Wagga MP Joe McGirr said the NSW government needs to consider delaying the start of the school term if adequate COVID-19 safety measures are not in place on day one.
Dr McGirr is concerned that the term is set to start just as the current Omicron wave is expected to peak and believes the community "need to be reassured that plans are in place" to minimise the spread of the virus in classrooms.
"There must be an adequate supply of rapid antigen tests and consideration needs to be given to issues such as adequate ventilation and mask wearing," he said.
"I am also concerned that, with vaccinations for children aged between five and 11 only just becoming available, vaccination rates may not be high enough by the time school is due to begin.
"The government may need to consider delaying the start of the school year by a week or two to make sure all of these measures are in place."
The national cabinet announced changes to isolation rules for teachers this week, yet there is still no word on what term one will look like for NSW schools.
Prime Minister Scott Morrison announced that as essential workers teachers will not be subject to close contact isolation rules.
He said that previous rules could have seen up to 10 per cent of Australia's workforce absent at any time, and if schools were to close, that could see a further 5 per cent of the workforce absent due to a lack of childcare options.
Amber Flohm, the senior vice president of the NSW Teachers Federation, said the prime minister's comments were "incredibly disrespectful of the profession" and that teachers are not a child-minding service, but expert and skilled professionals.
"We believe that putting staff, teachers, educators more broadly, at risk of further transmission in school communities is not supported by the teachers federation.
"And of course sending teachers back into schools when they are close contacts will only exacerbate the problem ... there will be more teachers sick potentially as a result."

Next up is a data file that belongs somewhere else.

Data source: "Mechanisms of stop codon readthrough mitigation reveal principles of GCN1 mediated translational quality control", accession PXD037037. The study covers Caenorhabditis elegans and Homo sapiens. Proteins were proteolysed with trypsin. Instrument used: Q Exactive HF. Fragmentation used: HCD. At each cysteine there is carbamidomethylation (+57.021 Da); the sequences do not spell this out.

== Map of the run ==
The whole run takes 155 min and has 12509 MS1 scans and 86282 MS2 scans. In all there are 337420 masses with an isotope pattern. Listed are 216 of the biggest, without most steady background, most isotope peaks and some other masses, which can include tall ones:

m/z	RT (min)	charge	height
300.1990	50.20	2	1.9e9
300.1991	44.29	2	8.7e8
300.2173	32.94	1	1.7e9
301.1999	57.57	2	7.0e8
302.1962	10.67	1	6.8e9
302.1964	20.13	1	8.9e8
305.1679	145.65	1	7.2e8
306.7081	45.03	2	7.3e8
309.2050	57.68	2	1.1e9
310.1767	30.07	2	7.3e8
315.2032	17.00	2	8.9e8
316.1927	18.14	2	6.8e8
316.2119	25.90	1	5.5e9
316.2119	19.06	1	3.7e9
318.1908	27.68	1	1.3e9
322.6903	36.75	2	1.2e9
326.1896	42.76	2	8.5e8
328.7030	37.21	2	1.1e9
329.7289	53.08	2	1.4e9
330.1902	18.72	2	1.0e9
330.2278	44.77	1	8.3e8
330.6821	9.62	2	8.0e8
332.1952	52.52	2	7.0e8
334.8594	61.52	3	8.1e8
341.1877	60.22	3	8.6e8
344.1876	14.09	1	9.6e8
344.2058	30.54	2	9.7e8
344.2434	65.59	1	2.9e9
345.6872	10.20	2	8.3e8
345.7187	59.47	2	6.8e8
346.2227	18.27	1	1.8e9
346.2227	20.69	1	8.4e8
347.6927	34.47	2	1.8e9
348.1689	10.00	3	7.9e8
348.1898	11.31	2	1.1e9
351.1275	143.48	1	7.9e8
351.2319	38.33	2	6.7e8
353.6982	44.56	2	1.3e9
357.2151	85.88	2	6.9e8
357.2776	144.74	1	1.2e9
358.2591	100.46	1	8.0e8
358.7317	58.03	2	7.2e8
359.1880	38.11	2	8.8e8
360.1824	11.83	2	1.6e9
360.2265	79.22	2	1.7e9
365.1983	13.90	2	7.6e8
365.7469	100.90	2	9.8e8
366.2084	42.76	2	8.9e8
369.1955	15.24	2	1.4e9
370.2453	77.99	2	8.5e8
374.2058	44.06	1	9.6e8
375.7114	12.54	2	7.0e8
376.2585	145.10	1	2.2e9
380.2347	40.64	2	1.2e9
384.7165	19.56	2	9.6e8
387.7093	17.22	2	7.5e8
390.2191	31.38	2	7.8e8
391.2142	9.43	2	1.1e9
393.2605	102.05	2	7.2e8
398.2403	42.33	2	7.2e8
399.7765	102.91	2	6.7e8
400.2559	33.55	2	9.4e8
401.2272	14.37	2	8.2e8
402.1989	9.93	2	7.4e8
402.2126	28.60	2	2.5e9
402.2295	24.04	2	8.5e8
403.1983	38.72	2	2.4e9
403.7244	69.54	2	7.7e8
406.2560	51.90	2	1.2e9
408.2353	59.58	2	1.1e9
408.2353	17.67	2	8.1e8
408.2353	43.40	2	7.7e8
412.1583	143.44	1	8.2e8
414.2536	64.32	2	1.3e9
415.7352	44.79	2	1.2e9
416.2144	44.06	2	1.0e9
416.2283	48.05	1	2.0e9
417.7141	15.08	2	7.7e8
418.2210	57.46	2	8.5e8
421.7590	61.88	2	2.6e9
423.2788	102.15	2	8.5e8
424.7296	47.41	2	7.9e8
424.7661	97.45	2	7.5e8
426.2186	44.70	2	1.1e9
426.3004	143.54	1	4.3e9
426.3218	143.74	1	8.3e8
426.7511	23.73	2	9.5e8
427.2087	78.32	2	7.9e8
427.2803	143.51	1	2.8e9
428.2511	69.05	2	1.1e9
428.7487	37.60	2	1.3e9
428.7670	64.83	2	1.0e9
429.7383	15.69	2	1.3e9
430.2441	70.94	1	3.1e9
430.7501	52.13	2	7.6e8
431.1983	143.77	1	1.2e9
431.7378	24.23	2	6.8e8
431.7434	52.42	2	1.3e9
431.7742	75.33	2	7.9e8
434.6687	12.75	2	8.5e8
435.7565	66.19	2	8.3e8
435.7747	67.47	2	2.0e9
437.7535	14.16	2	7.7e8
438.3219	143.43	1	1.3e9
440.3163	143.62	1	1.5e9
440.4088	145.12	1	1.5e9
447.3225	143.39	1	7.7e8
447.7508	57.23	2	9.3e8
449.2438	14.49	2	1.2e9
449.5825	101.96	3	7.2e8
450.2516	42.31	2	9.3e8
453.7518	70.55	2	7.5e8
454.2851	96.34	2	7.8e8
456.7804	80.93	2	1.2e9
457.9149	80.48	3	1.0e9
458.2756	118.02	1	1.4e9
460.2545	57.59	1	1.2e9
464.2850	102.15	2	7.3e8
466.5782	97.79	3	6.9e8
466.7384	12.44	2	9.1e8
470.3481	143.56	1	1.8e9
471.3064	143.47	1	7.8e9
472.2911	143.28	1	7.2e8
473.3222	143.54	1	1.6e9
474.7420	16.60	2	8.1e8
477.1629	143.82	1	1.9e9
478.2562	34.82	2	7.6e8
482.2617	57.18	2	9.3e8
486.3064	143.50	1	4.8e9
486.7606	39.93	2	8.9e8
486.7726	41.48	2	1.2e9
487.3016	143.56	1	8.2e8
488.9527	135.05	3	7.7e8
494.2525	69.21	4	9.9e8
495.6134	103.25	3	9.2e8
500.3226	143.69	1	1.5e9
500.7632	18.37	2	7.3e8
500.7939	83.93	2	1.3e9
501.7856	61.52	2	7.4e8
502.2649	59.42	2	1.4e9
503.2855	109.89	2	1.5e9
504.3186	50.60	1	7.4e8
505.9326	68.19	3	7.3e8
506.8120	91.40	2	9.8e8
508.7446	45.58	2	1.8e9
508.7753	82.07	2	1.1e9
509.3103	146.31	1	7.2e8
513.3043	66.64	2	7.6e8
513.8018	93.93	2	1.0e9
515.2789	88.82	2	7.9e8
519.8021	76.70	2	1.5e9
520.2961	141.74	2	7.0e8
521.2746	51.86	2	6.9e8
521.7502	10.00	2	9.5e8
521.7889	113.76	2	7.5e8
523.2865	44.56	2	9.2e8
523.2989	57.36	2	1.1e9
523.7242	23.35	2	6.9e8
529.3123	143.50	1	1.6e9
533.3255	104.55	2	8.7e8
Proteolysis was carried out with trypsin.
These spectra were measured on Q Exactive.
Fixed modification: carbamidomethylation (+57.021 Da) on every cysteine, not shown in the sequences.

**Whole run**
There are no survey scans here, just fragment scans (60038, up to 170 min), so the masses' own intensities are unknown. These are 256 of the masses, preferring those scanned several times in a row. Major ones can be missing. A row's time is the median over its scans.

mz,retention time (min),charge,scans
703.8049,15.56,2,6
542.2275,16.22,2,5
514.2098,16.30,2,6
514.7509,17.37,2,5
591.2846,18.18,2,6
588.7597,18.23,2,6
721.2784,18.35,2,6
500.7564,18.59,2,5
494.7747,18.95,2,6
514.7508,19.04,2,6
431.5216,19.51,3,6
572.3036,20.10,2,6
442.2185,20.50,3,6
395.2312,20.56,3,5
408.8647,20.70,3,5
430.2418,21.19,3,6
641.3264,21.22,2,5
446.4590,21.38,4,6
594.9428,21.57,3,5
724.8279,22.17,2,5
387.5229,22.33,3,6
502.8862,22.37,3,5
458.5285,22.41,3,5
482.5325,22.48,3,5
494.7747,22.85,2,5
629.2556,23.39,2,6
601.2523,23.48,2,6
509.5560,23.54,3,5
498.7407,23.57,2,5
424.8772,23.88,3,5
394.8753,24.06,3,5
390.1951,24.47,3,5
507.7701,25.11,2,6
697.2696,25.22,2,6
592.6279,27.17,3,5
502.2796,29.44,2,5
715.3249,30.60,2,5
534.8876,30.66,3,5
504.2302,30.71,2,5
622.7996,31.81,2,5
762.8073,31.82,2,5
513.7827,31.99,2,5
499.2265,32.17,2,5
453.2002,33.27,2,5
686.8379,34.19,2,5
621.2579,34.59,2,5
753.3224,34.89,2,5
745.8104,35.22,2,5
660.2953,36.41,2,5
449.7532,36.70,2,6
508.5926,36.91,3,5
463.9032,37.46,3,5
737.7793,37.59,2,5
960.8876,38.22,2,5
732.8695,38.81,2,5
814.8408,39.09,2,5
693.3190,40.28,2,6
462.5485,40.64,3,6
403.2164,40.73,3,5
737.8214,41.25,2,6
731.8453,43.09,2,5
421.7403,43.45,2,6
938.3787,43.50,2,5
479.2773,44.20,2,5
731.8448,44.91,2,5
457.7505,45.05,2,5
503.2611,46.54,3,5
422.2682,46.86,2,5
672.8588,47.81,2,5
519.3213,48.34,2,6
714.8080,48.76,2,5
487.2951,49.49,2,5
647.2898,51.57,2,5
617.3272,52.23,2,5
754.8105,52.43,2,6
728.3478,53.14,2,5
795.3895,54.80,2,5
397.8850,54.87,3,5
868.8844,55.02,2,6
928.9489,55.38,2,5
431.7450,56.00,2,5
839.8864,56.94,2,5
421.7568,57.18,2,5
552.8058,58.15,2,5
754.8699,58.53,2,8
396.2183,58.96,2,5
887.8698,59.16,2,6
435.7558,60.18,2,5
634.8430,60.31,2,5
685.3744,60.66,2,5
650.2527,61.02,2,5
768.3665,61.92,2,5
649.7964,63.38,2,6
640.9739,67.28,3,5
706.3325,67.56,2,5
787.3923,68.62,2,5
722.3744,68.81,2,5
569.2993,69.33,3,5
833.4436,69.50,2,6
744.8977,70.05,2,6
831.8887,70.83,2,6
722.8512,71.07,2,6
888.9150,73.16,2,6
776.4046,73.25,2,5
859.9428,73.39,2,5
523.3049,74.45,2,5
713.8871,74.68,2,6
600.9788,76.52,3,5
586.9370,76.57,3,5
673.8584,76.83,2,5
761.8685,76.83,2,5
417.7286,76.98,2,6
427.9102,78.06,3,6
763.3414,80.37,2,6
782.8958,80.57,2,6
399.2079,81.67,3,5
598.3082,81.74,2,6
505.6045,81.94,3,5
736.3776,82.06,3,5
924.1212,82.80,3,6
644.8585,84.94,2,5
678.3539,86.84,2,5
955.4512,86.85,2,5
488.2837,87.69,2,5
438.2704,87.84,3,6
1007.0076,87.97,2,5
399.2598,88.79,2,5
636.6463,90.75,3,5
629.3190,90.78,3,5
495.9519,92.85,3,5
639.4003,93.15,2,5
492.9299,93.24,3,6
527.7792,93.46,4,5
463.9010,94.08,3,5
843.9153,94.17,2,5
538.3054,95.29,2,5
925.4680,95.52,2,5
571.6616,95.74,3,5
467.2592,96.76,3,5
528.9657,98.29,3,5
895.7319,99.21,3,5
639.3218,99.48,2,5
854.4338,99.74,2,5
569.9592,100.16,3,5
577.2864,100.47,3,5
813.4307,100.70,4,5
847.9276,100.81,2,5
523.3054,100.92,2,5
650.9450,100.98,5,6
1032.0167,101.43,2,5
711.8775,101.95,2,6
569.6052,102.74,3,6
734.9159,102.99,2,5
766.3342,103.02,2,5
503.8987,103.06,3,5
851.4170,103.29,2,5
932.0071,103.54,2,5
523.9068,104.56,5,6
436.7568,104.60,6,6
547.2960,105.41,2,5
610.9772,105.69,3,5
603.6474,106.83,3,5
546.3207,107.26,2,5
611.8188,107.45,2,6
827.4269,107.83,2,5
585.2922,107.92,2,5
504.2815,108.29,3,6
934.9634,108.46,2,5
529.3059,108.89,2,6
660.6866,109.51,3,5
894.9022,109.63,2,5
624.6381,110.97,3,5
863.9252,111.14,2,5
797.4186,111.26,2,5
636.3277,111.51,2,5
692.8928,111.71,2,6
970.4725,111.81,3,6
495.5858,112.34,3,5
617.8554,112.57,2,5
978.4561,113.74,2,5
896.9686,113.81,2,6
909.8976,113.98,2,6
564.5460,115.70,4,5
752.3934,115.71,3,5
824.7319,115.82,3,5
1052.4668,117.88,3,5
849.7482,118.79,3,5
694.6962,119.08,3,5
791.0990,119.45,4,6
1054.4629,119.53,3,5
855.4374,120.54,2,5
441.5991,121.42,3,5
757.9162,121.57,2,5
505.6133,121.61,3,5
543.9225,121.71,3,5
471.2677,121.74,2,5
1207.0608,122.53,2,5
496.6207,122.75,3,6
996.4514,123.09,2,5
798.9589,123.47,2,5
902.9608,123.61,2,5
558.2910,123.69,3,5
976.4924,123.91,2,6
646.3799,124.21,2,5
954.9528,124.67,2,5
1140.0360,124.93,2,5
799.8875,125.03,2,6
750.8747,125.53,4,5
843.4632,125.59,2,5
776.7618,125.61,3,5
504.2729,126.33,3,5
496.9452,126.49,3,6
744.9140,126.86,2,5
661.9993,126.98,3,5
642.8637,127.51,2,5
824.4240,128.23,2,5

Ms Flohm said that the union is working with the state government on the return plan and that "all options are on the table".
The union wants to see surveillance testing for teachers and students and they want to see masks made mandatory for teachers and students across all year groups.
Pam Smith, the acting secretary of the Independent Education Union, worries that teachers may feel pressured to come to work while potentially infectious.
Wagga Christian College principal Philip Wilson said that his staff are feeling a "combination of weariness and wariness" about the upcoming term and the likelihood that they will face COVID-19 in some form.
He said he is "not ecstatic" about the changes to close contact rules, but he remains practical about the challenges ahead. Mr Wilson has had plans in place for the last 17 months should his school face teacher shortages, such as flexible remote learning arrangements.
He also expects that the decision to close schools, or go back to remote learning, will become a "principal's call", and he believes the current rules are sufficient to allow him to keep his school open safely.
"Schools are the most effective place for most students," he said.
"I'll try to keep the school going for as long as possible, as safe as possible. We're looking at a range of innovative solutions to support that."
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